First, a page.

war crimes in Ukraine

The Tribunal for Putin (T4P) global initiative was set up in response to the all-out war launched by Russia against Ukraine in February 2022.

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So are there restrictions on parcels for prisoners?

A Constitutional Court judgment, Cabinet of Ministers Resolution, as well as Internal Regulations make it difficult to answer a question which clearly needs regulating

In the last few days there have been fairly conflicting reports in the media over a question which is of no small significance for a very large number of prisoners.

The Penal Code imposes restrictions on the number of parcels prisoners may receive.  The justification for these is already questionable, however it should be noted that over recent years the annual Law on the Budget has suspended their force.

So far, so legal: one law temporarily suspends the force of another law. 

This year, however, the Constitutional Court in a crucial judgment found unconstitutional a number of provisions of the Law of the Budget which suspended the force of normal laws.  The irony is that the judgment of 22 May was mainly aimed at preventing the narrowing of constitutional rights via the suspension of certain benefits for the year of the Budget in question.  This suspension of the force of benefits which the law entitles people to has become standard practice of Ukrainian governments, and the Constitutional Court had already declared such restrictions for 2007 unconstitutional.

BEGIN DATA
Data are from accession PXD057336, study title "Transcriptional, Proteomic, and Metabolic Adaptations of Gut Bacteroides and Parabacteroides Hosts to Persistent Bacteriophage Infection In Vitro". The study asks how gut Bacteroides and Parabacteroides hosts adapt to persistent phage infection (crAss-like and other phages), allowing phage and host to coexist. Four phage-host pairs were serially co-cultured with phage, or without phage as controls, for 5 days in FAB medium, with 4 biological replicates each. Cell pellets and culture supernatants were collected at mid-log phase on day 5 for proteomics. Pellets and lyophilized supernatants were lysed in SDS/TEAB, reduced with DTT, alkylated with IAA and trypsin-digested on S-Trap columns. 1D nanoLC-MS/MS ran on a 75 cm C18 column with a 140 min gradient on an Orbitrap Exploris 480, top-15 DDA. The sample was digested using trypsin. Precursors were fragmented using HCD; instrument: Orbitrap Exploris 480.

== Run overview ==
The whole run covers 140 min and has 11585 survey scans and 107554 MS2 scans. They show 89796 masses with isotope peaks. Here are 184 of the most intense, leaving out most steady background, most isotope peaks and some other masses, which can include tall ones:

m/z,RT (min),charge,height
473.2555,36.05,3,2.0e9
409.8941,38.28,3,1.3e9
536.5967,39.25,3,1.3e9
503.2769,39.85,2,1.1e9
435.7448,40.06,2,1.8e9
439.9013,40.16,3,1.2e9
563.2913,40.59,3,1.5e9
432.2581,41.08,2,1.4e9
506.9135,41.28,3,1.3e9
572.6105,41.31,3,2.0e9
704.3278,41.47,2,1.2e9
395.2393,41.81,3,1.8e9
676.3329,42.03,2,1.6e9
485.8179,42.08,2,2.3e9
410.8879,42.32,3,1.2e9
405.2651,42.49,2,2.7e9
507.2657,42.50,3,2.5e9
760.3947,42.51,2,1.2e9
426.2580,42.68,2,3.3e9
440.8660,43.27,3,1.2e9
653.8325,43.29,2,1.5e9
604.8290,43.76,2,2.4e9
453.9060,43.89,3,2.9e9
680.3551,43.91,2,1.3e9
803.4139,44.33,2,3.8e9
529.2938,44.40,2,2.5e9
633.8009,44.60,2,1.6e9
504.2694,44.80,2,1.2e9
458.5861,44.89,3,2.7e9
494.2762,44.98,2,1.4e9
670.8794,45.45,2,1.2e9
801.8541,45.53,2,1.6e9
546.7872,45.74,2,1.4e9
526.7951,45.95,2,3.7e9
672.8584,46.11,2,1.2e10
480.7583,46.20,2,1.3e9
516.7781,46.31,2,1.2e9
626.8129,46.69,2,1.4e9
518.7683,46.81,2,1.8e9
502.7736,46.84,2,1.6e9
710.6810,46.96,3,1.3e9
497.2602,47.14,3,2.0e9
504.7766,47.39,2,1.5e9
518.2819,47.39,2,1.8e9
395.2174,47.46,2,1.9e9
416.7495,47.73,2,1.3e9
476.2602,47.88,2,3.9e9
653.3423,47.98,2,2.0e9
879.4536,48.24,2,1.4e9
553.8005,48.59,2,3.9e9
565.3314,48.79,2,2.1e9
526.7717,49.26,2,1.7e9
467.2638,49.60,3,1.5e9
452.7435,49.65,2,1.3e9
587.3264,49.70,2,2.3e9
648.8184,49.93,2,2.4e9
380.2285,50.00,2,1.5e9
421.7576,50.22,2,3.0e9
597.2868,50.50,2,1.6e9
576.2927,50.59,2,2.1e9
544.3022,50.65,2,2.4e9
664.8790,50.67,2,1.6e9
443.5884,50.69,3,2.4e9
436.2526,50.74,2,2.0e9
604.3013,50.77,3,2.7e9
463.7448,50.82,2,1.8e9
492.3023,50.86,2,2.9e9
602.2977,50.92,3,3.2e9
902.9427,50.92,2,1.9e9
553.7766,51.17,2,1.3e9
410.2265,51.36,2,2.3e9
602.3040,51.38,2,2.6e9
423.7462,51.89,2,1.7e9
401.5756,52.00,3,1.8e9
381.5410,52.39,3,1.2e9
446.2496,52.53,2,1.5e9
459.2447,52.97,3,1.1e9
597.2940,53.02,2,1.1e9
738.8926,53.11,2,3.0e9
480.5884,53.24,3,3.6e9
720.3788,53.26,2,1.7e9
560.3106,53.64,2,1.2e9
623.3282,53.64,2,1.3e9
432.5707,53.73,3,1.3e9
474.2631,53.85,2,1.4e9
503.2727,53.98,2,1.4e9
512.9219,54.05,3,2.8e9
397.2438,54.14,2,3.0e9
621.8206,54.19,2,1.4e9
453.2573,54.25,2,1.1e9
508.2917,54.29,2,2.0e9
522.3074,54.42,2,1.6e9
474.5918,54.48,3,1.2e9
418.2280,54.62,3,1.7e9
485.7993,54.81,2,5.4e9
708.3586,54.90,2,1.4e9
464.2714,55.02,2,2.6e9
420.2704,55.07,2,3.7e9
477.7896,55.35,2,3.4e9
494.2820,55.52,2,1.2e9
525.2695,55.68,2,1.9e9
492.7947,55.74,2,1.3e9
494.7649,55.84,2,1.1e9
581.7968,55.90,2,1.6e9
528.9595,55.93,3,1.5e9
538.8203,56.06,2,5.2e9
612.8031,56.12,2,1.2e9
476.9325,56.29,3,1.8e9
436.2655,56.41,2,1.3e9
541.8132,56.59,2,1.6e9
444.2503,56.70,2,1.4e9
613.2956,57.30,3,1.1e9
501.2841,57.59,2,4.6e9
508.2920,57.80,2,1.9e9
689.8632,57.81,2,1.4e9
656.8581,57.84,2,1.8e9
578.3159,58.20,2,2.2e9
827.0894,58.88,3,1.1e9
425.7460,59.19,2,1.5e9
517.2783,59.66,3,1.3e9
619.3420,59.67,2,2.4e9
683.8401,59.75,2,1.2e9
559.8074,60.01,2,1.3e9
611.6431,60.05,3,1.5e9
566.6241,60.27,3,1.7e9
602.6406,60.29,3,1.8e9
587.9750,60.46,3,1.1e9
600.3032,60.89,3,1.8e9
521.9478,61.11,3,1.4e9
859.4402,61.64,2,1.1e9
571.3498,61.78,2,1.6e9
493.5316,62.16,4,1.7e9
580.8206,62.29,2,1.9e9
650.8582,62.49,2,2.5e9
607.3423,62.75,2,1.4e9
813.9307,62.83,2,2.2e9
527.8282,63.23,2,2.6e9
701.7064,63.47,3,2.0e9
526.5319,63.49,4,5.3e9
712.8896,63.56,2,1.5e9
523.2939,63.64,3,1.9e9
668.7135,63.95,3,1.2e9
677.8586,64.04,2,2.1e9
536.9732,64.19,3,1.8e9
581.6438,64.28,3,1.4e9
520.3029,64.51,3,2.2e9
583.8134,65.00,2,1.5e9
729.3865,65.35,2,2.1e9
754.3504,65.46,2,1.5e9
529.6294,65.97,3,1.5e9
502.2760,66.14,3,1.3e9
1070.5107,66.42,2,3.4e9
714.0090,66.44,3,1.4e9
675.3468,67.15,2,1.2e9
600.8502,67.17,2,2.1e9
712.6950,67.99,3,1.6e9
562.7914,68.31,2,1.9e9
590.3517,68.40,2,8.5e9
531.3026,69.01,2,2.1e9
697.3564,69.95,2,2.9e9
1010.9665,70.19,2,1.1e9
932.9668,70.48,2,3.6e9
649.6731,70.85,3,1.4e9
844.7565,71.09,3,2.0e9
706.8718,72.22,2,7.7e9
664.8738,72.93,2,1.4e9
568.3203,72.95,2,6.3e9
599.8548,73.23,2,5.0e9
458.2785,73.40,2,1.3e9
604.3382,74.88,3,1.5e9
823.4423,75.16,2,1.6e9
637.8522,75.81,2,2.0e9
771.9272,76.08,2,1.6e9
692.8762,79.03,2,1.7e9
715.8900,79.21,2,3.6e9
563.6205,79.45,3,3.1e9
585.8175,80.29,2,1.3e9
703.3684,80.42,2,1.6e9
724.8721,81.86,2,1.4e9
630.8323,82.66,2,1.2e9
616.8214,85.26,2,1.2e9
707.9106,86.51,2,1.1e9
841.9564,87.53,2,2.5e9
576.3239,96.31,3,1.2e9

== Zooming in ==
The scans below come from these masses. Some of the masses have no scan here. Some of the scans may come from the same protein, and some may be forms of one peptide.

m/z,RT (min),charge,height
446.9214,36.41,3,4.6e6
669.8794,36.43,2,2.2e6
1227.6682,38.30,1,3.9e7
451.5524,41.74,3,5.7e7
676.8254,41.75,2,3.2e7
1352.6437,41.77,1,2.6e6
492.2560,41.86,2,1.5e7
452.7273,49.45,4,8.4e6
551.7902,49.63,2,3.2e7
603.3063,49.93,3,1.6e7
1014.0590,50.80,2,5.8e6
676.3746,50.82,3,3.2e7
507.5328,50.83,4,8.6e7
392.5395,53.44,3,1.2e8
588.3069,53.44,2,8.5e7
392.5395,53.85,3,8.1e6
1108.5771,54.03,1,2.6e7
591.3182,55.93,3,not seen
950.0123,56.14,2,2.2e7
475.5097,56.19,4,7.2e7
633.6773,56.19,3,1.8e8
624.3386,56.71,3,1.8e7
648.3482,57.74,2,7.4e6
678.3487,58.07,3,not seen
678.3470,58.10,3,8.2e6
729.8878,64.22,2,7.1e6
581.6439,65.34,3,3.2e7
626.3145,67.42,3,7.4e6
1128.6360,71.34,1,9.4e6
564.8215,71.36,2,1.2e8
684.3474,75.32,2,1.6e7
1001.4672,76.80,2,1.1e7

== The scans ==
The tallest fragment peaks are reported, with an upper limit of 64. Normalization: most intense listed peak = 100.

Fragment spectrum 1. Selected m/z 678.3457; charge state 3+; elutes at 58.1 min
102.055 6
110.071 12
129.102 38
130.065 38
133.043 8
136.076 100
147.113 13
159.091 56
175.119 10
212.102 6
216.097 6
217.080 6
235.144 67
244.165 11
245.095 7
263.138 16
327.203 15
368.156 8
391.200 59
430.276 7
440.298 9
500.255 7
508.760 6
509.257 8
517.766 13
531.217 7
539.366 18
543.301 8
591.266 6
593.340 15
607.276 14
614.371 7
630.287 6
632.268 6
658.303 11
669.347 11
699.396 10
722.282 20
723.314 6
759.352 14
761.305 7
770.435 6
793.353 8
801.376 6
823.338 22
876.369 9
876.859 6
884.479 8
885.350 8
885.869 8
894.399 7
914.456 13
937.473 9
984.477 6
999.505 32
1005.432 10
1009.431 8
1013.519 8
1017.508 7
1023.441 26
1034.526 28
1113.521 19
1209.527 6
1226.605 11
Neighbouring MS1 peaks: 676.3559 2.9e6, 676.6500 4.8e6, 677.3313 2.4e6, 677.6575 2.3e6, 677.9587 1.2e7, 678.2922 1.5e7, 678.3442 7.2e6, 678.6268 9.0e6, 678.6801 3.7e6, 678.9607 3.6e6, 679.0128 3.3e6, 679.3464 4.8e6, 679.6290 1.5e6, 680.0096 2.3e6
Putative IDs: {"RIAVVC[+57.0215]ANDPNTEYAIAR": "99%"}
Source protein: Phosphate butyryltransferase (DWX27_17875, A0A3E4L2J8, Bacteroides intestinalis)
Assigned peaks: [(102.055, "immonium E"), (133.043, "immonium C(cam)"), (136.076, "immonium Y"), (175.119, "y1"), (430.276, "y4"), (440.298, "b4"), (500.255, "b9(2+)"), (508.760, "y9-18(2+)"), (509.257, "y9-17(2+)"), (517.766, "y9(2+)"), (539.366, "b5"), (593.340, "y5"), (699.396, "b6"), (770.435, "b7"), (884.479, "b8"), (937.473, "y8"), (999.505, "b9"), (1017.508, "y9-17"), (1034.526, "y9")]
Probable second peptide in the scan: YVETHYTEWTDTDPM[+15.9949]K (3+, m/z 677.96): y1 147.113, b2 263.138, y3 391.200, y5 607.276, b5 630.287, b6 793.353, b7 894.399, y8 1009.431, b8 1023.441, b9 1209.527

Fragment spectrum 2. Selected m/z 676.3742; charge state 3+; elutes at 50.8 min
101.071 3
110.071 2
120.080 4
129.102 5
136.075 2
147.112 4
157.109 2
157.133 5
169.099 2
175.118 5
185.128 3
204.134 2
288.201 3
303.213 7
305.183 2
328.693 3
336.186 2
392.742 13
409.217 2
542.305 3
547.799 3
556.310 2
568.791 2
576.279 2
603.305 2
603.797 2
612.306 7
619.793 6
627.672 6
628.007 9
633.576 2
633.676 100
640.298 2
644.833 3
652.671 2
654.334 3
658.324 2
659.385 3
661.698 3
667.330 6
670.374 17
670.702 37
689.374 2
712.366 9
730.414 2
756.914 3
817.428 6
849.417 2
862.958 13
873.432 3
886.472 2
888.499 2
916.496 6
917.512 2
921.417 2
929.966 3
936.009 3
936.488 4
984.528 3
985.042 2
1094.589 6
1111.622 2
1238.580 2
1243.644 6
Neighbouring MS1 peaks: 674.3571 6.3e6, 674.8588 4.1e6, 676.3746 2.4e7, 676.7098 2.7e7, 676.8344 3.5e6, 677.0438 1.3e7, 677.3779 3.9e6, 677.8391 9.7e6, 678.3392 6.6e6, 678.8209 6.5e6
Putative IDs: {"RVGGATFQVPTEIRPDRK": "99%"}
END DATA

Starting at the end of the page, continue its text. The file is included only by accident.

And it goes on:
With regard to parcels, however, the situation is rather different.  The Code imposes limits, the Budget sought to remove them (temporarily).  The reason is clear: the penal service is abysmally run down and prisoners need the food, medication etc which their families send.

On 28 May the Cabinet of Ministers passed a Resolution which removed the restrictions.  So is the problem solved?  Oleksandr Bukalov of Donetsk Memorial is sceptical. A Cabinet of Ministers Resolution is not a law and if the Penal Code needs changing, it must be at the level of a fully-fledged law. There are also restrictions which are presently imposed on the basis of Internal Regulations.  These include, for example, a ban on people being held in PKT (cell-like conditions, a form of punishment).  The Penal Code does not have any such restrictions.  Their validity must also be questioned.

In short, the situation clearly needs to be reconsidered and regulated in law, bearing in mind both the situation in penal institutions and justification for restrictions, and the fact that with such lack of clarity there is a worrying amount of scope for individual penal staff to make arbitrary decisions.

Based on different reports posted at:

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